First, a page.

I’ve sat on this post for ages. I’ve no professional clinical background and I’m reluctant to chat about things I’ve limited knowledge of. Here goes…
When I first discovered the label ‘asexuality’, I was stunned: there were thousands of people who thought just like me! When I read a little more and discovered that I could add a further label and still be one of thousands, I was thrilled. ‘Aegosexuality’ – a term that explained so much, and being aegoace was so very ‘normal’. (Ditto being aegoallo.) So, when I read, a year or so back, of ‘extreme dreaming’, I was equally prepared to undergo another enjoyable little voyage of self-discovery. After some further research, though, I wondered if I’d been right to set off.
I first heard of extreme dreaming on the BBC’s online site. There were interviews with people who, like me, enjoy spending time in a fantasy world. Nothing to do with hallucinations or delusions, and nothing to do with fan fics, sci-fi or computer games either. The situations and the characters imagined existed solely in the mind of the participants, and they all knew it. Some of them, like me, wrote their fantasies down. No problem there. Surely all fiction writers are fantasy prone: how else can a story be realised? I even included a comment about extreme dreaming in the bio in my first novel, Badge of Loyalty.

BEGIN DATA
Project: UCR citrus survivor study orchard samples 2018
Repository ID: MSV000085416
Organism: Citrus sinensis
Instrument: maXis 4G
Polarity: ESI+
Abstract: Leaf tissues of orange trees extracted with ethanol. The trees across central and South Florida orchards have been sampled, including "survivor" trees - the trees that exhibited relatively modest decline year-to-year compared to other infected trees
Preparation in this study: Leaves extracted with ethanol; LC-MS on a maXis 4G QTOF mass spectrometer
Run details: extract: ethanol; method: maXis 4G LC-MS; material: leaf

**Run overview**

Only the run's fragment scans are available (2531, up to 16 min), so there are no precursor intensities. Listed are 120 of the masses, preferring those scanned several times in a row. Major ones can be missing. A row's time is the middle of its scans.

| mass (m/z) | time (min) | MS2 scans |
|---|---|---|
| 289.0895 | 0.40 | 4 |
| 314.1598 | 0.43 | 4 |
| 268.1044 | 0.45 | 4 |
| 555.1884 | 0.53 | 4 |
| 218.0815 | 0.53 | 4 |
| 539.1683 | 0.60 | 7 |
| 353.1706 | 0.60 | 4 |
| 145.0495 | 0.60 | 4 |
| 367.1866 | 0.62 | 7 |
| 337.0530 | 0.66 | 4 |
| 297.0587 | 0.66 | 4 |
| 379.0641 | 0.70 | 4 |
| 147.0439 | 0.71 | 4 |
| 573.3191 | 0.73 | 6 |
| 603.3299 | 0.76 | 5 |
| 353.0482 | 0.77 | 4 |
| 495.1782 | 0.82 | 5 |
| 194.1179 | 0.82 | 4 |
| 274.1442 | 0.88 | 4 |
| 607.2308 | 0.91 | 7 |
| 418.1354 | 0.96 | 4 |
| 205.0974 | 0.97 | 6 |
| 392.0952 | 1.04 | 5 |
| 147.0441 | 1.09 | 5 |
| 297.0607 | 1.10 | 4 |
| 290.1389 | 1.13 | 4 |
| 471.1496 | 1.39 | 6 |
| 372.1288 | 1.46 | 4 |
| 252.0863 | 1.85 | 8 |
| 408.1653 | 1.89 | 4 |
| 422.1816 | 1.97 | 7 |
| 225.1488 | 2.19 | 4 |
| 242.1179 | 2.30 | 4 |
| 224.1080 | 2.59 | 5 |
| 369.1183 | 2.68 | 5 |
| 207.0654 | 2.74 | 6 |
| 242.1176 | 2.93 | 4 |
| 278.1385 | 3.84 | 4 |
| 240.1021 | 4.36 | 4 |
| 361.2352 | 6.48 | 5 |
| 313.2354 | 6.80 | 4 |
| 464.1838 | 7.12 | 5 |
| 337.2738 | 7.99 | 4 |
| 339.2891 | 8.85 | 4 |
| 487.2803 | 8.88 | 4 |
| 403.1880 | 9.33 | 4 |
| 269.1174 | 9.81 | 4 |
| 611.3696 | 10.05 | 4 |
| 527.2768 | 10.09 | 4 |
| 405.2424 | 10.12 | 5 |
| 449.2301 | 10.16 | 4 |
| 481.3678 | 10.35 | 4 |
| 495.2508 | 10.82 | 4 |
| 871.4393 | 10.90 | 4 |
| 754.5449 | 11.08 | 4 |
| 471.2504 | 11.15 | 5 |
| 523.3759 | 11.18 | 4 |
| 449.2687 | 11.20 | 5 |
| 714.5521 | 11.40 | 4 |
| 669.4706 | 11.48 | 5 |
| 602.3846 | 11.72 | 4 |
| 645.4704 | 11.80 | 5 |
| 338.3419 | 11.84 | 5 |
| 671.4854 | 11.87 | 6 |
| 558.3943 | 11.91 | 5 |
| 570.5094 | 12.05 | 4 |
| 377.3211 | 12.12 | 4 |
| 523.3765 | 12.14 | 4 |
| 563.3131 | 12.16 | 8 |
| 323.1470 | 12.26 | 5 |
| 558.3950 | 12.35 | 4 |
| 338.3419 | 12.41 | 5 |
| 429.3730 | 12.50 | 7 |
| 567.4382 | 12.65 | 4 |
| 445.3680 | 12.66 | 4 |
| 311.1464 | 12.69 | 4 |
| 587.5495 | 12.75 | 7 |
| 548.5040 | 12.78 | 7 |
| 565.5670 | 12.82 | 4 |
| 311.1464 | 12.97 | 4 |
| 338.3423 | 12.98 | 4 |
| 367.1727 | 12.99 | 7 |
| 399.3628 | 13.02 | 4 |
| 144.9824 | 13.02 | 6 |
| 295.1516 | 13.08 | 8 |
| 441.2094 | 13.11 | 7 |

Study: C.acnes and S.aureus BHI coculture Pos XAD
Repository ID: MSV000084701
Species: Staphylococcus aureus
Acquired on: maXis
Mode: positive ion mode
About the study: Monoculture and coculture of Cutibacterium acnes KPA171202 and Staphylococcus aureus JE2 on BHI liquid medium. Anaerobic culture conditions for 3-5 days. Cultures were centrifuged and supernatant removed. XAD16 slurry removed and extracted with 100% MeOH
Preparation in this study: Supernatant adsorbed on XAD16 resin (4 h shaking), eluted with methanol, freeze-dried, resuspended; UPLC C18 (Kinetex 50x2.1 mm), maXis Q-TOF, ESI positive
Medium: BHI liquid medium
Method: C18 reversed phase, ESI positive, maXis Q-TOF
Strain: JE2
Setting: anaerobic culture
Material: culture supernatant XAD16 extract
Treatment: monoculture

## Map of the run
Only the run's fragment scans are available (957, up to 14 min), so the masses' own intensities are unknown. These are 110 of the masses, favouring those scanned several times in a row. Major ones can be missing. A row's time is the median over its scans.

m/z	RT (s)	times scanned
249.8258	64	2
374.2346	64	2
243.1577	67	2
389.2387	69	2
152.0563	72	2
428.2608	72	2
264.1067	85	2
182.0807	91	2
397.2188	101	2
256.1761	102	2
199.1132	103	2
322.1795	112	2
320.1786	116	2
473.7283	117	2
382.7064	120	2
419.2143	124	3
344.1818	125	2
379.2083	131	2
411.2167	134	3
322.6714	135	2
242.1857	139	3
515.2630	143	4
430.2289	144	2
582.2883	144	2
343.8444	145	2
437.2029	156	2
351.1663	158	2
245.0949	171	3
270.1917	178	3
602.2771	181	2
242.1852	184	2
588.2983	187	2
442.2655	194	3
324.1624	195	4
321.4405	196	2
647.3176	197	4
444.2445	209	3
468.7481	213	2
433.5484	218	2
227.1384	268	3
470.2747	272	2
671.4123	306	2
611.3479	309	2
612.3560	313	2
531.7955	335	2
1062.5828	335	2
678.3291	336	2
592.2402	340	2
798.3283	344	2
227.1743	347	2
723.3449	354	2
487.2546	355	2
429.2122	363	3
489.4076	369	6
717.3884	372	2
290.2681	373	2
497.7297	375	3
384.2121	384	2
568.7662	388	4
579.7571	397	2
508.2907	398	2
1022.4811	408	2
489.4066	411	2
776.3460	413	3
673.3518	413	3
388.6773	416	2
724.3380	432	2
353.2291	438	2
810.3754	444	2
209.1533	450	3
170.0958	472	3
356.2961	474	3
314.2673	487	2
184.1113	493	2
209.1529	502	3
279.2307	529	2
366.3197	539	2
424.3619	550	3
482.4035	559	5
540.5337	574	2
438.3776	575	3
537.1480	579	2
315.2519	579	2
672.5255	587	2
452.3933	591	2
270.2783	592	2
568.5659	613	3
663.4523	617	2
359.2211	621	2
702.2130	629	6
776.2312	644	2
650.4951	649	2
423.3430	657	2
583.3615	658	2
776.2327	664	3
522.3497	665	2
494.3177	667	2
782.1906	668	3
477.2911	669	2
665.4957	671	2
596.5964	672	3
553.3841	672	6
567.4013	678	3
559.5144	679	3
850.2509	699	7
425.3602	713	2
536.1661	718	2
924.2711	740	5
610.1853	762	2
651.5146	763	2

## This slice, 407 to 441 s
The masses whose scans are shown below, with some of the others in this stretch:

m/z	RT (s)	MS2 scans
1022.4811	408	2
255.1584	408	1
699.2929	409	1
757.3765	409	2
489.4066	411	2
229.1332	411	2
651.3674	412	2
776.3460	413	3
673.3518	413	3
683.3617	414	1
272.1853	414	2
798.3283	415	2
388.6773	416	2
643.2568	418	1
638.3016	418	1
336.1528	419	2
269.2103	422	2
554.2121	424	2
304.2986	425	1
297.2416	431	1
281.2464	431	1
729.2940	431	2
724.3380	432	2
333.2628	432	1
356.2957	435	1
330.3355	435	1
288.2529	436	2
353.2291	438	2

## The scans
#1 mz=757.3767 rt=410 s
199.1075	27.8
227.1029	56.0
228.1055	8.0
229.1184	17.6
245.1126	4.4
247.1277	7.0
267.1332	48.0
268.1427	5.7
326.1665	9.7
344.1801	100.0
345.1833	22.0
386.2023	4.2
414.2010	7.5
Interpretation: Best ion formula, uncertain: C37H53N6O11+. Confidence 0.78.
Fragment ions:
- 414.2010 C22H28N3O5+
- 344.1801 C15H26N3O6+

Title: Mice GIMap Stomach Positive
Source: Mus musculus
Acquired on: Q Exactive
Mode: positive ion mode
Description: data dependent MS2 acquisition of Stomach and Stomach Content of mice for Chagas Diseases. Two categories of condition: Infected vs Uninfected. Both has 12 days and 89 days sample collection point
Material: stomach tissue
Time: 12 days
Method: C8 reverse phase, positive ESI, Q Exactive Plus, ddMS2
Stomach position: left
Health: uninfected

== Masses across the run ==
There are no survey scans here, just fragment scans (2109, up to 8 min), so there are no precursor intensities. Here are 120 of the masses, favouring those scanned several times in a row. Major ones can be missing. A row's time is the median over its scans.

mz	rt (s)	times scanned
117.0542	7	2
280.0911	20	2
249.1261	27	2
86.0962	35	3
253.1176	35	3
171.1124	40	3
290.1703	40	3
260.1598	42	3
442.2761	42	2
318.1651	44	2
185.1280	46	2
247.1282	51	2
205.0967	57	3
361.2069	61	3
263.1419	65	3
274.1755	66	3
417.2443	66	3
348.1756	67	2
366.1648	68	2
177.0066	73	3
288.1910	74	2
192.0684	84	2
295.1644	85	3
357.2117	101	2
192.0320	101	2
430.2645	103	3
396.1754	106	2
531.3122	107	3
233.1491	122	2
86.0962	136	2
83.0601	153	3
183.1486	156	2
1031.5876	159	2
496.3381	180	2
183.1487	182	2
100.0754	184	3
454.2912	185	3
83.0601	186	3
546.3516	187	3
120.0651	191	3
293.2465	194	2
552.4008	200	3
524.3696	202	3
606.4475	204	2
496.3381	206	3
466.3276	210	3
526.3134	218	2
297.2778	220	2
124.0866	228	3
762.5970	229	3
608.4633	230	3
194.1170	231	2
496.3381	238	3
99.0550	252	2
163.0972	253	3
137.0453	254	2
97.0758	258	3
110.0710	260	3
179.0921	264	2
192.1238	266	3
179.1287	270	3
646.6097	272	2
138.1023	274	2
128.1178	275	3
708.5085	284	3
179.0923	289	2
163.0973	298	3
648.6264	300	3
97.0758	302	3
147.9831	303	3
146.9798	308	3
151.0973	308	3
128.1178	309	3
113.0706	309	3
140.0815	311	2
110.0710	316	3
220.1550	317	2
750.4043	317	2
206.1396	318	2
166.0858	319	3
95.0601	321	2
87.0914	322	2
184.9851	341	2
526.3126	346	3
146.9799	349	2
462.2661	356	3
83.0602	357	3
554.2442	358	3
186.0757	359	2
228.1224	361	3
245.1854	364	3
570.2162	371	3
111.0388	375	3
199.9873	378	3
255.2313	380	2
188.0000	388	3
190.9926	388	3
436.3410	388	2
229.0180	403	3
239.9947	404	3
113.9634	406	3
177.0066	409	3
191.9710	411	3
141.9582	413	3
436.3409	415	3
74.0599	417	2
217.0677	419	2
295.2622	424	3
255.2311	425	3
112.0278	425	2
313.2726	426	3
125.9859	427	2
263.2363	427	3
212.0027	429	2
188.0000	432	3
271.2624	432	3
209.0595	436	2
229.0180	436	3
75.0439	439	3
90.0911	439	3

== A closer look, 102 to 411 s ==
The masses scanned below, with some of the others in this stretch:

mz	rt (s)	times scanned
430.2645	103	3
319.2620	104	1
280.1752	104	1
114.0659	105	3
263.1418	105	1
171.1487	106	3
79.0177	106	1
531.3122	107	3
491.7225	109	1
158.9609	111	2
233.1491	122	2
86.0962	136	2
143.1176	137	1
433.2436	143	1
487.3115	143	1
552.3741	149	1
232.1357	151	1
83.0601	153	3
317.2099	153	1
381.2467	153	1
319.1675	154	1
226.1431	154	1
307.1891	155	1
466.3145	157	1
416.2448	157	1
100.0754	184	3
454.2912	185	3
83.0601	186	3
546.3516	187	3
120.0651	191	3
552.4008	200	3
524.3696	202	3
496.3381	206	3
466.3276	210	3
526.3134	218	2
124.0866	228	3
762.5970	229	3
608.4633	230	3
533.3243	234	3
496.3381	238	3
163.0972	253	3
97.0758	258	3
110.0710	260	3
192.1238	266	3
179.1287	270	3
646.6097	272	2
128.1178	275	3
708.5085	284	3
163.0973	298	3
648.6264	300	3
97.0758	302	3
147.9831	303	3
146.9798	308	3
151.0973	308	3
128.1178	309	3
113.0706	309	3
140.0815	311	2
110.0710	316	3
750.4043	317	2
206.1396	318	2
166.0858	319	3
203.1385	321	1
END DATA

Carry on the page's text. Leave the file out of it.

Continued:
I can see that daydreaming could be a problem for a writer. Foolish to find yourself considering how to extricate protagonists from tricky situations when you’re on the motorway slip road. Real dangers there, not just imaginary ones. Much more sensible to compartmentalise one’s life and regard writing as a hobby or a job with flexible but limited hours. On the whole, that’s what I do–which isn’t to say that I don’t find myself daydreaming at other times. I do. Often. But as I noted in Badge of Loyalty‘s bio, I lead a very full ‘real’ life: daydreaming hasn’t taken over. I can see how it could, though. If someone’s trip to a fantasy world has greater appeal than life in the stay-at-home one, then they might be tempted to spend an excessive amount of time in a land divorced from reality. Apparently, this happens to some folk, and the term for resisting coming home is ‘Maladaptive Daydreaming’.